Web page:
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Tools/Toolkit > Fact Sheet/FAQs
Rockville, MD: Agency for Healthcare Research and Quality; Revised December 2009. AHRQ Publication No. 10-M008.
This tip sheet provides 10 practical steps hospitals can undertake to improve patient safety, based on research funded by the Agency for Healthcare Research and Quality. The tips can be grouped into three areas: 1) reducing health care-acquired infections and retained surgical instruments through use of specific clinical practices; 2) improving drug safety by ensuring access to accurate drug information; and 3) improving the culture of safety through appropriate staffing and work hours for nurses and residents. These tips are based on high-quality research studies documenting the effectiveness of these interventions at reducing errors and improving safety for a broad range of patients.
Journal Article > Commentary
Collins Sharp BA, Clancy CM. J Nurs Care Qual. 2008;23:97-100.
This AHRQ commentary describes research findings linking nurses' working environment (including organizational climate, staffing, overtime, and fatigue) to patient outcomes.
Journal Article > Study
Landrigan CP, Czeisler CA, Barger LK, et al. Jt Comm J Qual Patient Saf. 2007;33(suppl 1):19-29.
Efforts to comply with resident work-hour restrictions have placed a significant burden on hospitals and training programs, particularly in addressing the impact of these restrictions on patient safety. This AHRQ-supported study provides a framework to address the scheduling practices that aim to minimize sleep deprivation, optimize teamwork, and promote patient safety. The authors share a number of case examples and discuss policy implications around developing evidence-based scheduling and systematic culture change. This study's lead author, Dr. Christopher Landrigan, was featured in a past AHRQ WebM&M conversation that discussed the role of sleep deprivation in residency training and its effect on medical errors.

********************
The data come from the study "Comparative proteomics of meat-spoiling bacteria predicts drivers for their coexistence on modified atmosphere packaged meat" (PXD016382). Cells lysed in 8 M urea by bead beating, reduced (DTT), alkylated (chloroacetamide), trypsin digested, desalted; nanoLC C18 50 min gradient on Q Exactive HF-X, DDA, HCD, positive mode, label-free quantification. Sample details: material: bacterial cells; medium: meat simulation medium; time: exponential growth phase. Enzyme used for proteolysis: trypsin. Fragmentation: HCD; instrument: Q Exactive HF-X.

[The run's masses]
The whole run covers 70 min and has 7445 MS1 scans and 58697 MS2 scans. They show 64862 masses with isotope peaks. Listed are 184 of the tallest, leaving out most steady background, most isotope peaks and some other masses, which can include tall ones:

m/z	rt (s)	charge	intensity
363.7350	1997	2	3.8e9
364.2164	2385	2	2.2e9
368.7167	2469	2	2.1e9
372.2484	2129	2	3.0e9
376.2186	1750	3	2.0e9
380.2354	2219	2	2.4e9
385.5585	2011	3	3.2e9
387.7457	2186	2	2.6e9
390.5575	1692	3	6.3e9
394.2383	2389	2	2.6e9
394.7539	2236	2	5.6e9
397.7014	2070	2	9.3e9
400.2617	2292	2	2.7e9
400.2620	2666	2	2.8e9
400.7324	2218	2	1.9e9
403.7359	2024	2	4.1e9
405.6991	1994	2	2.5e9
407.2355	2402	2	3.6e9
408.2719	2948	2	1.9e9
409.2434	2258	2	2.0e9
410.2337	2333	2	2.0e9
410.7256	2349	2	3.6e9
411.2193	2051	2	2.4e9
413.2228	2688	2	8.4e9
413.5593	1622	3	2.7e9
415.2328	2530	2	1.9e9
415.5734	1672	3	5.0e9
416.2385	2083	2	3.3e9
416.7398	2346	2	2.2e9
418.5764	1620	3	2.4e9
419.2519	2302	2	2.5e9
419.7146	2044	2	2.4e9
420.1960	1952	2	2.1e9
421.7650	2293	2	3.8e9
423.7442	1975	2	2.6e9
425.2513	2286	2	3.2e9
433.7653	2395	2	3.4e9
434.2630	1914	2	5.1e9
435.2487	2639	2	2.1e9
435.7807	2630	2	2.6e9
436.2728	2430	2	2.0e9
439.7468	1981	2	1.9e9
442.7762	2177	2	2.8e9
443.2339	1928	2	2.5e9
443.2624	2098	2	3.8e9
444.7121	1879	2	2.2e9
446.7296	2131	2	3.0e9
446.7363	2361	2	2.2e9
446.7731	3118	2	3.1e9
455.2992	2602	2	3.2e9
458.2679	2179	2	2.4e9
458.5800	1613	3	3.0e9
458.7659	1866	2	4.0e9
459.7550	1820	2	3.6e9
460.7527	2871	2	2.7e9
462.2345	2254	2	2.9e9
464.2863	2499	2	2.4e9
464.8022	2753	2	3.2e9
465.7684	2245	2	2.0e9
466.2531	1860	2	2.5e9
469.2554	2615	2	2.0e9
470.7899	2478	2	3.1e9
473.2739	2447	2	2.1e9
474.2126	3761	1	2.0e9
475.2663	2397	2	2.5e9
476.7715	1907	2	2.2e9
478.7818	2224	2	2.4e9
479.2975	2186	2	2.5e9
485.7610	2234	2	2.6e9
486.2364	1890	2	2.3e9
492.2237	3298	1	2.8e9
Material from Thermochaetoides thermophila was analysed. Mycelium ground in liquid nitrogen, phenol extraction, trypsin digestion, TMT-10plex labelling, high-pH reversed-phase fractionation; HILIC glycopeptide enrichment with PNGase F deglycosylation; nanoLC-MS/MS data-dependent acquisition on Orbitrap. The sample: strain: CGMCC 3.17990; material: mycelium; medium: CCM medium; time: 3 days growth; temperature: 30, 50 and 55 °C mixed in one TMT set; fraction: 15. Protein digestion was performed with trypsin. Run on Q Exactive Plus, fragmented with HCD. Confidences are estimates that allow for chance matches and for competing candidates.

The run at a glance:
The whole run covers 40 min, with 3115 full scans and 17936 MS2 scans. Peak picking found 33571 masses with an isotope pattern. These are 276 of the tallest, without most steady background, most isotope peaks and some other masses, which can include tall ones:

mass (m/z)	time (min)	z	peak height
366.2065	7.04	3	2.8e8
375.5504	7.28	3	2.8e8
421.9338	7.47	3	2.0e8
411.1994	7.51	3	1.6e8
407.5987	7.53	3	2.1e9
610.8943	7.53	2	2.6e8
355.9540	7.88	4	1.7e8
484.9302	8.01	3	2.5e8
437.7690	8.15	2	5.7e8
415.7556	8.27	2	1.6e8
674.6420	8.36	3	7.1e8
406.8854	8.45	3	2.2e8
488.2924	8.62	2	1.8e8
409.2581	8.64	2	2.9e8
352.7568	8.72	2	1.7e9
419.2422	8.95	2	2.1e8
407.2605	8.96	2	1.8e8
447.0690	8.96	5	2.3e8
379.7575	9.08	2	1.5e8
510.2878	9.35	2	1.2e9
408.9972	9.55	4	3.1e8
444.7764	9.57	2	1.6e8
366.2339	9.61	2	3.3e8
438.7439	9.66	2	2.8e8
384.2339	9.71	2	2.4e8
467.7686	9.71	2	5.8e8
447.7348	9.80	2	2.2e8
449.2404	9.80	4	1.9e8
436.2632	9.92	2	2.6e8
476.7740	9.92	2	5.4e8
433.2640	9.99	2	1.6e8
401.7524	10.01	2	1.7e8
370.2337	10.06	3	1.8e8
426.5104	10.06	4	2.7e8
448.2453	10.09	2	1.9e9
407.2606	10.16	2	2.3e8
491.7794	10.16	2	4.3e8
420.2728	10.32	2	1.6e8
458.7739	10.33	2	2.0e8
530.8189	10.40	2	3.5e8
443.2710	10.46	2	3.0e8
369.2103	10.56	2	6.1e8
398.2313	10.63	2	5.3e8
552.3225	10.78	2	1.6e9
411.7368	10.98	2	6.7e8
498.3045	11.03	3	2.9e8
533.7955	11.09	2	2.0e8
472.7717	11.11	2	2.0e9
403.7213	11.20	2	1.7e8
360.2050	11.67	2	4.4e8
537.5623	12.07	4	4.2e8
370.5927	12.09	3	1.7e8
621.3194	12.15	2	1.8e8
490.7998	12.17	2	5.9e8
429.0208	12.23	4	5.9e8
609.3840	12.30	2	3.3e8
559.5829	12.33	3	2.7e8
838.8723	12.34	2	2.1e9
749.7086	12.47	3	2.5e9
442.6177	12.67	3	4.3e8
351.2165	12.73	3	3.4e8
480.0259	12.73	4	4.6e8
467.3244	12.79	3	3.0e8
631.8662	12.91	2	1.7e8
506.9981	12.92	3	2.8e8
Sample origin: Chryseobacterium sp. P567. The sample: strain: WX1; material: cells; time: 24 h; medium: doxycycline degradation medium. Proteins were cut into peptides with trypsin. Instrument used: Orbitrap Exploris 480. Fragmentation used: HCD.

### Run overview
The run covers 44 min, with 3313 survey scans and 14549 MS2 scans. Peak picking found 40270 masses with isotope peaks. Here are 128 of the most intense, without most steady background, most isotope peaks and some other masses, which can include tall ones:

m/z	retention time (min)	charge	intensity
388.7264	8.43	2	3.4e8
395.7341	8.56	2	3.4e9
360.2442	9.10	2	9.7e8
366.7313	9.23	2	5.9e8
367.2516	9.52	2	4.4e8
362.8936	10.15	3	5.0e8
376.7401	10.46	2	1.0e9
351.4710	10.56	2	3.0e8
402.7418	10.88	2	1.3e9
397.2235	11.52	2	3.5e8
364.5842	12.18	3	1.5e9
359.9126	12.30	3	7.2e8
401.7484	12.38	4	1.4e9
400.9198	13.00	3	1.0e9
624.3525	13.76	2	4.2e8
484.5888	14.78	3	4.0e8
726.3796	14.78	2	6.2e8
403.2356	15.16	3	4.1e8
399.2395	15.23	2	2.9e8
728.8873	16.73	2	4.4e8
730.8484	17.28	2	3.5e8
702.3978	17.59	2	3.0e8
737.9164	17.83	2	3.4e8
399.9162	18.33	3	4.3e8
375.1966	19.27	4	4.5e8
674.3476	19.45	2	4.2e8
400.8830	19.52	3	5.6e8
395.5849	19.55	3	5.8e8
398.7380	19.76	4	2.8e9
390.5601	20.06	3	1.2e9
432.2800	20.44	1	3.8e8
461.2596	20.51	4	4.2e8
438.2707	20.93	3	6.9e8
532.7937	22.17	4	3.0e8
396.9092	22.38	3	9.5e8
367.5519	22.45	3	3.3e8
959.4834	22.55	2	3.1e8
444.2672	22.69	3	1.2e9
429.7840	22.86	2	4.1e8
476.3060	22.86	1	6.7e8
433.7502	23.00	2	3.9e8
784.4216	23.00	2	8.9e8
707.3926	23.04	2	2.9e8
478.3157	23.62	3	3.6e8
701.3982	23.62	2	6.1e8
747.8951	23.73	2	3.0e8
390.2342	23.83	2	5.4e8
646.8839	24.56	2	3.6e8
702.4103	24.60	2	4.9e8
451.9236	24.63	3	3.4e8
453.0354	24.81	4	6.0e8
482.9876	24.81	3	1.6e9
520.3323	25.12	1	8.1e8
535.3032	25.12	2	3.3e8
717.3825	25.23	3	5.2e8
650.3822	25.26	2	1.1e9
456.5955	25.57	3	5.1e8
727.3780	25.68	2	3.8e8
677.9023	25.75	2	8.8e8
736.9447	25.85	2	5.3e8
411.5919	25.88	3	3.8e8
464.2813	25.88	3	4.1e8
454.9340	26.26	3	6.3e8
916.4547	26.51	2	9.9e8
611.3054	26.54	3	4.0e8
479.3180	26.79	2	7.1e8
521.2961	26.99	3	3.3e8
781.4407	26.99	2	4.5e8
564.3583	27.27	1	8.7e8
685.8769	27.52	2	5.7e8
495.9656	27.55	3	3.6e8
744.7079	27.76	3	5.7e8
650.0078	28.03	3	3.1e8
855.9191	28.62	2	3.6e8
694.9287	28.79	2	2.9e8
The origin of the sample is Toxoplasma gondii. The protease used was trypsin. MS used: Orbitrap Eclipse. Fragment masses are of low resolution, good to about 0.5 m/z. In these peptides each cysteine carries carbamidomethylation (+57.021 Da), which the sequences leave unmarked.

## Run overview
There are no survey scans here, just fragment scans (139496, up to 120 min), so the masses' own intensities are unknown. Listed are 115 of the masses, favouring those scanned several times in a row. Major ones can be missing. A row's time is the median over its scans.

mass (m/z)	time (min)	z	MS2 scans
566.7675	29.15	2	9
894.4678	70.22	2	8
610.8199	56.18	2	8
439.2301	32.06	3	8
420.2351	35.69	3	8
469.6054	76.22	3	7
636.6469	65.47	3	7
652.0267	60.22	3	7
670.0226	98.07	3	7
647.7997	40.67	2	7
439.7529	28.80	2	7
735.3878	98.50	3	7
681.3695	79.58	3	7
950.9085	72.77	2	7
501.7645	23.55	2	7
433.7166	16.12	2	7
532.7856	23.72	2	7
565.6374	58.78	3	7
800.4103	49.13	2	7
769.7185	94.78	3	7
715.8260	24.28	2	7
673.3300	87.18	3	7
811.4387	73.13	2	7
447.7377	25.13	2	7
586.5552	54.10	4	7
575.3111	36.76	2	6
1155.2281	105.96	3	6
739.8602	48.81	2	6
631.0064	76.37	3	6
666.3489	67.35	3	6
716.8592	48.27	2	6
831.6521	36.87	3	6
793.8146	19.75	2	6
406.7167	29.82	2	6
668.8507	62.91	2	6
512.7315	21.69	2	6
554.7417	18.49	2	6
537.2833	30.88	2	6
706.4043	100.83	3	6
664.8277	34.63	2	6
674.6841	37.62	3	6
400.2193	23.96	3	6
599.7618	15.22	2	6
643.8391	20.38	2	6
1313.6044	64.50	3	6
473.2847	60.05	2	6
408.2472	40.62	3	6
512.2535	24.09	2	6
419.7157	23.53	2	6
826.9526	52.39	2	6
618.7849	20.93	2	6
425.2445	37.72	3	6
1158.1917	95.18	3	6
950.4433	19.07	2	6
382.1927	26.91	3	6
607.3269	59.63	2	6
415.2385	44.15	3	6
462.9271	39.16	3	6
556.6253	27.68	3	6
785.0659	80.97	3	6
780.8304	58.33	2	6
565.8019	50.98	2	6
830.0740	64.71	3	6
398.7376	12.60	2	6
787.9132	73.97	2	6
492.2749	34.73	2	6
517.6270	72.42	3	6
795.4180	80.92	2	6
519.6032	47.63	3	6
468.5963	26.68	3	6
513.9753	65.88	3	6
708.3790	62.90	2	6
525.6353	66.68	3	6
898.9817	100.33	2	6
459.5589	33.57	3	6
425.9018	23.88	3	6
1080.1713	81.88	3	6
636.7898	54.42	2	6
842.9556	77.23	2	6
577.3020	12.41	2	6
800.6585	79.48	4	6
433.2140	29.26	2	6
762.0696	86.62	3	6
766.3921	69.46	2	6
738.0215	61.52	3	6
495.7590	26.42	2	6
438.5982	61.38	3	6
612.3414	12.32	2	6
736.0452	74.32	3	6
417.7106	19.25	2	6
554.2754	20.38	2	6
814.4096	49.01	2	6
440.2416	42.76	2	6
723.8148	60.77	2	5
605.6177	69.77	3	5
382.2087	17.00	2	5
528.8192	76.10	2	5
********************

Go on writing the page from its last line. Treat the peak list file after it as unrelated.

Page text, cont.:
Rockville, MD: Agency for Healthcare Research and Quality. September 27, 2006.
This podcast features an interview with Agency for Healthcare Research and Quality (AHRQ) Director Carolyn Clancy discussing several AHRQ-funded studies on lack of sleep, fatigue, and medical error.
Journal Article > Study
Rogers AE, Hwang WT, Scott LD, Aiken LH, Dinges DF. Health Aff (Millwood). 2004;23:202-212.
This AHRQ-funded study demonstrated that the risk of error increased in association with extended work shifts, overtime, or longer than 40-hour work weeks. Using logbooks from nearly 400 nurses sampled out of a larger group from the American Nurses Association, investigators determined that an alarmingly high percentage of nurses report working extended hours. For those shifts longer than 12.5 hours, the error rate increased notably. The authors advocate for continued attention to relationships between nursing work hours and patient safety, building on past research that linked staffing to poor patient outcomes.